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Cleaves slates live CD

Friday, July 8, 2011 – When Slaid Cleaves moved from Portland, Maine, to Austin in late 1991, he landed on South Lamar Boulevard, a few blocks from the Horseshoe Lounge. But as he points out on his new live album, "It was many years of drivin' by before I worked up the courage to come in through the door."

In 2000, Slaid wound up releasing Horseshoe Lounge, an ode to the 46-year-old beer joint, on his breakout CD "Broke Down. "

Now, he's releasing his first live album - a double disc, "Sorrow & Smoke: Live at the Horseshoe Lounge," on Music Road Records on Sept. 6.

When he first contemplated a live album, Clevaes turned to the collection of performance recordings he's acquired during his decades of touring. But he couldn't bring himself to sort through it all, and decided to do fresh versions.

"I thought, 'How can I make a live record special?'" he said. 'Well, it has to be in a special place.'"

"The give and take, this sort of conversation I have with the audience," he said, adding, "I also wanted to give an honest depiction of what my show is like these days."

Unlike his Gurf Morlix-produced studio albums, "Sorrow & Smoke" is a more stripped-down, mostly acoustic affair. South Texas Walk of Fame guitarist Michael O'Connor twangs acoustic lead guitar, while accordionist/trumpeter/harmonica player Oliver Steck plays also.

CD reviews for Slaid Cleaves

Ghost on the Car Radio CD review - Ghost on the Car Radio
Bruce Springsteen has never held an actual job, but 18 years of watching the blue collar struggles of his family and friends and an empathetic streak that originates at his very core gave him a lifetime of material and an emotionally satisfying way to translate it. Slaid Cleaves has tapped into a similar vein of inspiration over the course of his three decades in music, which has included busking in Ireland, winning the New Folk competition at the Kerrville Folk Festival and recording a dozen »»»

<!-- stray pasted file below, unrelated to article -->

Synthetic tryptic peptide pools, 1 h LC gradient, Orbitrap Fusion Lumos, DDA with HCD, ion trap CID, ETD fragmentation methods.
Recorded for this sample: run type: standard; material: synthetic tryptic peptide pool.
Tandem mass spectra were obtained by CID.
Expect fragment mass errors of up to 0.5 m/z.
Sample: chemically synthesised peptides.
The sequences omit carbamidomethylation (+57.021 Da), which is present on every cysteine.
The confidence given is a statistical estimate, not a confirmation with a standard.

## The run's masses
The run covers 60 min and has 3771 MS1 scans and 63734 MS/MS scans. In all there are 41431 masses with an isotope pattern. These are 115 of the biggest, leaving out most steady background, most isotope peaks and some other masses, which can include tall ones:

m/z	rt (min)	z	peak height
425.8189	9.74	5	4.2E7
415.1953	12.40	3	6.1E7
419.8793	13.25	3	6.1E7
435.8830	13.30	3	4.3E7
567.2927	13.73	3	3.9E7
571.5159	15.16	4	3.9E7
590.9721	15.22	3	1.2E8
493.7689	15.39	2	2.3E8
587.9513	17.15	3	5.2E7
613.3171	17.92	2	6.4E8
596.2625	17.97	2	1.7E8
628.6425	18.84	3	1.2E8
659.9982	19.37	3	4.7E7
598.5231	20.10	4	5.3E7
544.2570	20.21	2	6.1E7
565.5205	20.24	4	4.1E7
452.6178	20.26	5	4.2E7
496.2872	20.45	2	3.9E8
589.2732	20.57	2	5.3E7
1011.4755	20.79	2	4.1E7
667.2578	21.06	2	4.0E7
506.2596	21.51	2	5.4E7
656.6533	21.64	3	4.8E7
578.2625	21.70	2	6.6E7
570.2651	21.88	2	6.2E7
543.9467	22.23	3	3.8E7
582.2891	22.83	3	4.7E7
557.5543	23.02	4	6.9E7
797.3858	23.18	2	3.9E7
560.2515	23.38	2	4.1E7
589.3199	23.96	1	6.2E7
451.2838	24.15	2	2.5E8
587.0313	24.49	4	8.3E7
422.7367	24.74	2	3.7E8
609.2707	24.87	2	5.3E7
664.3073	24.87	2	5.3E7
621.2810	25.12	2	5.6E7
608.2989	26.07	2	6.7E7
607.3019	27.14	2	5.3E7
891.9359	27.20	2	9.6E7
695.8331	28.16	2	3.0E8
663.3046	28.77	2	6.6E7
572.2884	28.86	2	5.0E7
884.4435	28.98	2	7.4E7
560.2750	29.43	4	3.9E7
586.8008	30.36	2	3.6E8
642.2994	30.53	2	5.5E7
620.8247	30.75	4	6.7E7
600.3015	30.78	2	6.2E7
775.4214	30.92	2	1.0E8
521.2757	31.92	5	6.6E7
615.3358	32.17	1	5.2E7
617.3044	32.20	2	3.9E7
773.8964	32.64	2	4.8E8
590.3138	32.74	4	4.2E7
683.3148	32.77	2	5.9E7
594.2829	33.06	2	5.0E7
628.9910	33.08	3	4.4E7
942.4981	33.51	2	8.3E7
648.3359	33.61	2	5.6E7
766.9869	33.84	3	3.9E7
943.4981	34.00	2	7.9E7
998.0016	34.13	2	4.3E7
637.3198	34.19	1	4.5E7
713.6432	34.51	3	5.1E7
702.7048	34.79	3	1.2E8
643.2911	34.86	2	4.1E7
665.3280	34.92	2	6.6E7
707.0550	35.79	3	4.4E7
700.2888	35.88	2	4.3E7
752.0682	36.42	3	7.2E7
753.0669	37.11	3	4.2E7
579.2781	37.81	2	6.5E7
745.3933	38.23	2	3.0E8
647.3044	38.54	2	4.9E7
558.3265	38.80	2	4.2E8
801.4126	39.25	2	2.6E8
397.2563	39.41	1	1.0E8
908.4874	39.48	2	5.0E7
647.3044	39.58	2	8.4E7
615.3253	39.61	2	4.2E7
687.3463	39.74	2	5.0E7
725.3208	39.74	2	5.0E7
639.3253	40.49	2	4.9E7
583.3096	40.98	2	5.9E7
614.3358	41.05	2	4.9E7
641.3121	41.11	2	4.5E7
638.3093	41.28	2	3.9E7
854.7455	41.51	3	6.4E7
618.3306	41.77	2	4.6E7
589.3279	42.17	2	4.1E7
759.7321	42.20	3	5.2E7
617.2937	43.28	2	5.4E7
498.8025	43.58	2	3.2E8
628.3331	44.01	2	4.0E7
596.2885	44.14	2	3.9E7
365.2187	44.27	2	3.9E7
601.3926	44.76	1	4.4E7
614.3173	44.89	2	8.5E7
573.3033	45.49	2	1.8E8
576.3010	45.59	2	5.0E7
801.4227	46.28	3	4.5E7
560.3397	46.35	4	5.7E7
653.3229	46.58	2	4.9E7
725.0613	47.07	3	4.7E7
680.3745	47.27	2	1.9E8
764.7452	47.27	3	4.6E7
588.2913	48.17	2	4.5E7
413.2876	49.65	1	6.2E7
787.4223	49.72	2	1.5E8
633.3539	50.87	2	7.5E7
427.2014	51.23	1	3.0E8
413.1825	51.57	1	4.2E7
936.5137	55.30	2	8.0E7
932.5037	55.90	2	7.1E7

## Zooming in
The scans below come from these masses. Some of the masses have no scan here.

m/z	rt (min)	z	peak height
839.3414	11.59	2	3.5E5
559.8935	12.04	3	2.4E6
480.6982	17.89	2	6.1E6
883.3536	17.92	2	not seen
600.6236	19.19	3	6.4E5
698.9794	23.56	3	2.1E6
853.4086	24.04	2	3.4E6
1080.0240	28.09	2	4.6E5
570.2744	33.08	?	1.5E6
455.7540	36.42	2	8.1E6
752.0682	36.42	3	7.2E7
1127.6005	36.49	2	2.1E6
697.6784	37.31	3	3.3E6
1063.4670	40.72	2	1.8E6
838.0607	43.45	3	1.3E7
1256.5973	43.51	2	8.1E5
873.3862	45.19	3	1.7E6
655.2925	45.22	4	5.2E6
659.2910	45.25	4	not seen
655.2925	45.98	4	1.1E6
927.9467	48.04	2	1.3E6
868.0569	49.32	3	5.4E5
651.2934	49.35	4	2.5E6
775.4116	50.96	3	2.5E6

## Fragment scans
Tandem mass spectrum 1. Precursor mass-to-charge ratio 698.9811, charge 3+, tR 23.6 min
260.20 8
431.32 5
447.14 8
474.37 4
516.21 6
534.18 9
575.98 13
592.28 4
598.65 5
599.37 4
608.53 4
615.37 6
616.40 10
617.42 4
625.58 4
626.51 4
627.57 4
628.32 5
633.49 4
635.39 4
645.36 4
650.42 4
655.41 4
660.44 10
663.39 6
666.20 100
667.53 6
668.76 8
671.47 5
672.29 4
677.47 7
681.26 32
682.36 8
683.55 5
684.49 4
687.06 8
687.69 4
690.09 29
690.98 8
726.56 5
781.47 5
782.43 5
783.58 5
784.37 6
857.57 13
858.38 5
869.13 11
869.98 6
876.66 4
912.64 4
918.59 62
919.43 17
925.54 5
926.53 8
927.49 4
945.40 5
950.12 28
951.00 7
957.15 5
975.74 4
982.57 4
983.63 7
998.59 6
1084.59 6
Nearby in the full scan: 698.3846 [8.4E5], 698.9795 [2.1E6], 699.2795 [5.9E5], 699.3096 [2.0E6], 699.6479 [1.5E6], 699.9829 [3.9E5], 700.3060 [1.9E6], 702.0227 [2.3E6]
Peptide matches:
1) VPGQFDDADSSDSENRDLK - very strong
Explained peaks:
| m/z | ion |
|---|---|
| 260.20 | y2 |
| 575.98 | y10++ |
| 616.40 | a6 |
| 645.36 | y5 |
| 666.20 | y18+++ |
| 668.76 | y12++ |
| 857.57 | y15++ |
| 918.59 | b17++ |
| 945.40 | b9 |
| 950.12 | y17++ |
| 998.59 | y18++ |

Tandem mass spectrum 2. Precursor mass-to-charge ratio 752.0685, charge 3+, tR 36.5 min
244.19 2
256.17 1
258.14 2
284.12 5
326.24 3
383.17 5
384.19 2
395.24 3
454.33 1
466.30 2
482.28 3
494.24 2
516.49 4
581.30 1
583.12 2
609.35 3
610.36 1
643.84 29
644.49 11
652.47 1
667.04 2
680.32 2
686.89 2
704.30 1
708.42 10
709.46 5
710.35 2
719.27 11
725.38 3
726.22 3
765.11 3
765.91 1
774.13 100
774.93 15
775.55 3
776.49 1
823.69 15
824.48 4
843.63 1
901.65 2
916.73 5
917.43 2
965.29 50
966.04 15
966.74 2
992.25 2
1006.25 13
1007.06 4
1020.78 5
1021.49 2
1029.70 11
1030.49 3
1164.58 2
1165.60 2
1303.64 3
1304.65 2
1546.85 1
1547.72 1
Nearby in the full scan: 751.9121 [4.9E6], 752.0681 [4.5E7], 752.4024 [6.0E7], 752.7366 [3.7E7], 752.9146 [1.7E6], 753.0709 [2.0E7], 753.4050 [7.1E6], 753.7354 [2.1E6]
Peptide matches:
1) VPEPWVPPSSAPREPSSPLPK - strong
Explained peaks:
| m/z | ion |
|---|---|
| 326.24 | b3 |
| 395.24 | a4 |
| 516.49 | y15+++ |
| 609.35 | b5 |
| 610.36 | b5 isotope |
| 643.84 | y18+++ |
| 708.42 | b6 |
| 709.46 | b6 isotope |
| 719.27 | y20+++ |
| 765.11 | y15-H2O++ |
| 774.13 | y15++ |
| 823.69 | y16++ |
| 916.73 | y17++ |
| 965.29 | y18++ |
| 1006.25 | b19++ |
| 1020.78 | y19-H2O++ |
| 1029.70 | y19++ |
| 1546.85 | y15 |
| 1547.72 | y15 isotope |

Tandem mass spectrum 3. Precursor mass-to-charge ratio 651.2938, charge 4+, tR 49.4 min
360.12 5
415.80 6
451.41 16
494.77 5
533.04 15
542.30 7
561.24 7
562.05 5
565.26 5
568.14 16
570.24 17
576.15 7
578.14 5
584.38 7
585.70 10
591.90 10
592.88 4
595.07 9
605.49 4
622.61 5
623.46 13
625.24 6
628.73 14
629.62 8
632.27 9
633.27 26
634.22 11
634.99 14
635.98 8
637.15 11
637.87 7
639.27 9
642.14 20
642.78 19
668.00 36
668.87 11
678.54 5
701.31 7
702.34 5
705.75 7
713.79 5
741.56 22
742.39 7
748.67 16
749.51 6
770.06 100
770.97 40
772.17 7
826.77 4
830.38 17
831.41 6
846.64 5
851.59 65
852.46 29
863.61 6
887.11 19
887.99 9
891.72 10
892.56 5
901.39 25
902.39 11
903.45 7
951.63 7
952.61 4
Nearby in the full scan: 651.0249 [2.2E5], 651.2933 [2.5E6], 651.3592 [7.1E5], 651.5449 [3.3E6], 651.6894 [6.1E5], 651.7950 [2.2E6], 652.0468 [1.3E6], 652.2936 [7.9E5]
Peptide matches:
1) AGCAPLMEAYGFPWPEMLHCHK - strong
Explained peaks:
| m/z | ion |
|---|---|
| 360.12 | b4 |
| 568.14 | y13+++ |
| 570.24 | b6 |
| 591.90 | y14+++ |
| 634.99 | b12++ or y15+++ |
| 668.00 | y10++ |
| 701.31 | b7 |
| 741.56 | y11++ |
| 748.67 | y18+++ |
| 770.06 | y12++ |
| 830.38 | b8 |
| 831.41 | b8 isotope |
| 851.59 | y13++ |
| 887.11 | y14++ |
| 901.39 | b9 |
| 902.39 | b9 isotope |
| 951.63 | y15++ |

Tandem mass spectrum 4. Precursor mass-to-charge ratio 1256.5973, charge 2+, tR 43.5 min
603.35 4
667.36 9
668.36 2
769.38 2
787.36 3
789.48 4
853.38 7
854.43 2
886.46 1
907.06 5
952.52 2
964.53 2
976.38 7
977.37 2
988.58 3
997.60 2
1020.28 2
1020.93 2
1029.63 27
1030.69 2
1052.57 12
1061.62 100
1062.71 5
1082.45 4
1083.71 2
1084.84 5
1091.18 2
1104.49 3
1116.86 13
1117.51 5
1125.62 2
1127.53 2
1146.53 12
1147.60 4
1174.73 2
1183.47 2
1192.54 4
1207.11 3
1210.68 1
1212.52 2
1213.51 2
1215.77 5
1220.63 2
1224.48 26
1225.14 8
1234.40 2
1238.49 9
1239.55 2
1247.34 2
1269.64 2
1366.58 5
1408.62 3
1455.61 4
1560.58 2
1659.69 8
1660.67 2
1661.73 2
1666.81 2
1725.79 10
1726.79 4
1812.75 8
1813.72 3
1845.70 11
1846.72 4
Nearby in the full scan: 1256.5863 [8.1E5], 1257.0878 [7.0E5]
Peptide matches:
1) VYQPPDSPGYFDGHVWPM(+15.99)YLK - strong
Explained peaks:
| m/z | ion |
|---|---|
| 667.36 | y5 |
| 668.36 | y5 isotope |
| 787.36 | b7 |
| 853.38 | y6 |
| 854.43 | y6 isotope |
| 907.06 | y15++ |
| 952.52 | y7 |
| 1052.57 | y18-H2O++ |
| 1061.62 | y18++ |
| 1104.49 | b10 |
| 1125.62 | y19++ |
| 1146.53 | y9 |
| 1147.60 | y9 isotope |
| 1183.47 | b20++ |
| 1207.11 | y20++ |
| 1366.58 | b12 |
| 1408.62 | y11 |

Still Fighting the War CD review - Still Fighting the War
Few artists exude pain in their voices the way Slaid Cleaves can, and there are moments during his strong new full-length, "Still Fighting the War," when he seems a little like the male equivalent to Lucinda Williams. With Rust Belt Fields, Cleaves speaks up for most anybody that's been laid low be America's recent recession, from those dealing with home foreclosure to the ones laid off from their jobs. There once was a time in the country when a willingness to sweat and »»»
Sorrow and Smoke - Live at the Horseshoe Lounge CD review - Sorrow and Smoke - Live at the Horseshoe Lounge
Twenty years in Texas is bound to put a twang in your delivery and a hitch in your gait, and so it is with roots/folk singer/songwriter Slaid Cleaves, who celebrates a couple of decades worth of Austin life with the release of his first live album, "Sorrow and Smoke - Live at the Horseshoe Lounge." But if you want to examine the source of Cleaves' wonderful sense of melody, fluid acoustic guitar stylings and exquisite melancholy, you have to go back to his New England upbringing. »»»
Editorial: Walking the talk – When names like Hank Williams, Johnny Cash, Waylon and the Hag are invoked, you're talking hard core country. These are the touchstones of country , the guys who made country music what it was and still is (or maybe can be). When these folks would sing about being down-and-out and the rough-and-tumble, they knew of what they were singing about. Fast forward a few years to the country singers of today. »»»
Concert Review: Stapleton shows his traditional roots – Chris Stapleton's All-American Road show feels like a singular mission to rid the genre of the bro country scourge that has plagued it for years. He came out with a blazing one-two punch of "Second One To Know" and "Without Your Love" and packed a stadium sized onslaught into a 9,000-seat arena. He never once veered from his... »»»
Concert Review: Jinks wins over fans, especially new ones – Cody Jinks asked the crowd a bit into his show how many had never seen him before. It seemed like Jinks has made a lot of musical inroads into the public's consciousness because roughly three quarters of the audience raised their hands to show that this was their first time. That probably made Jinks feel pretty darn good about how life has been... »»»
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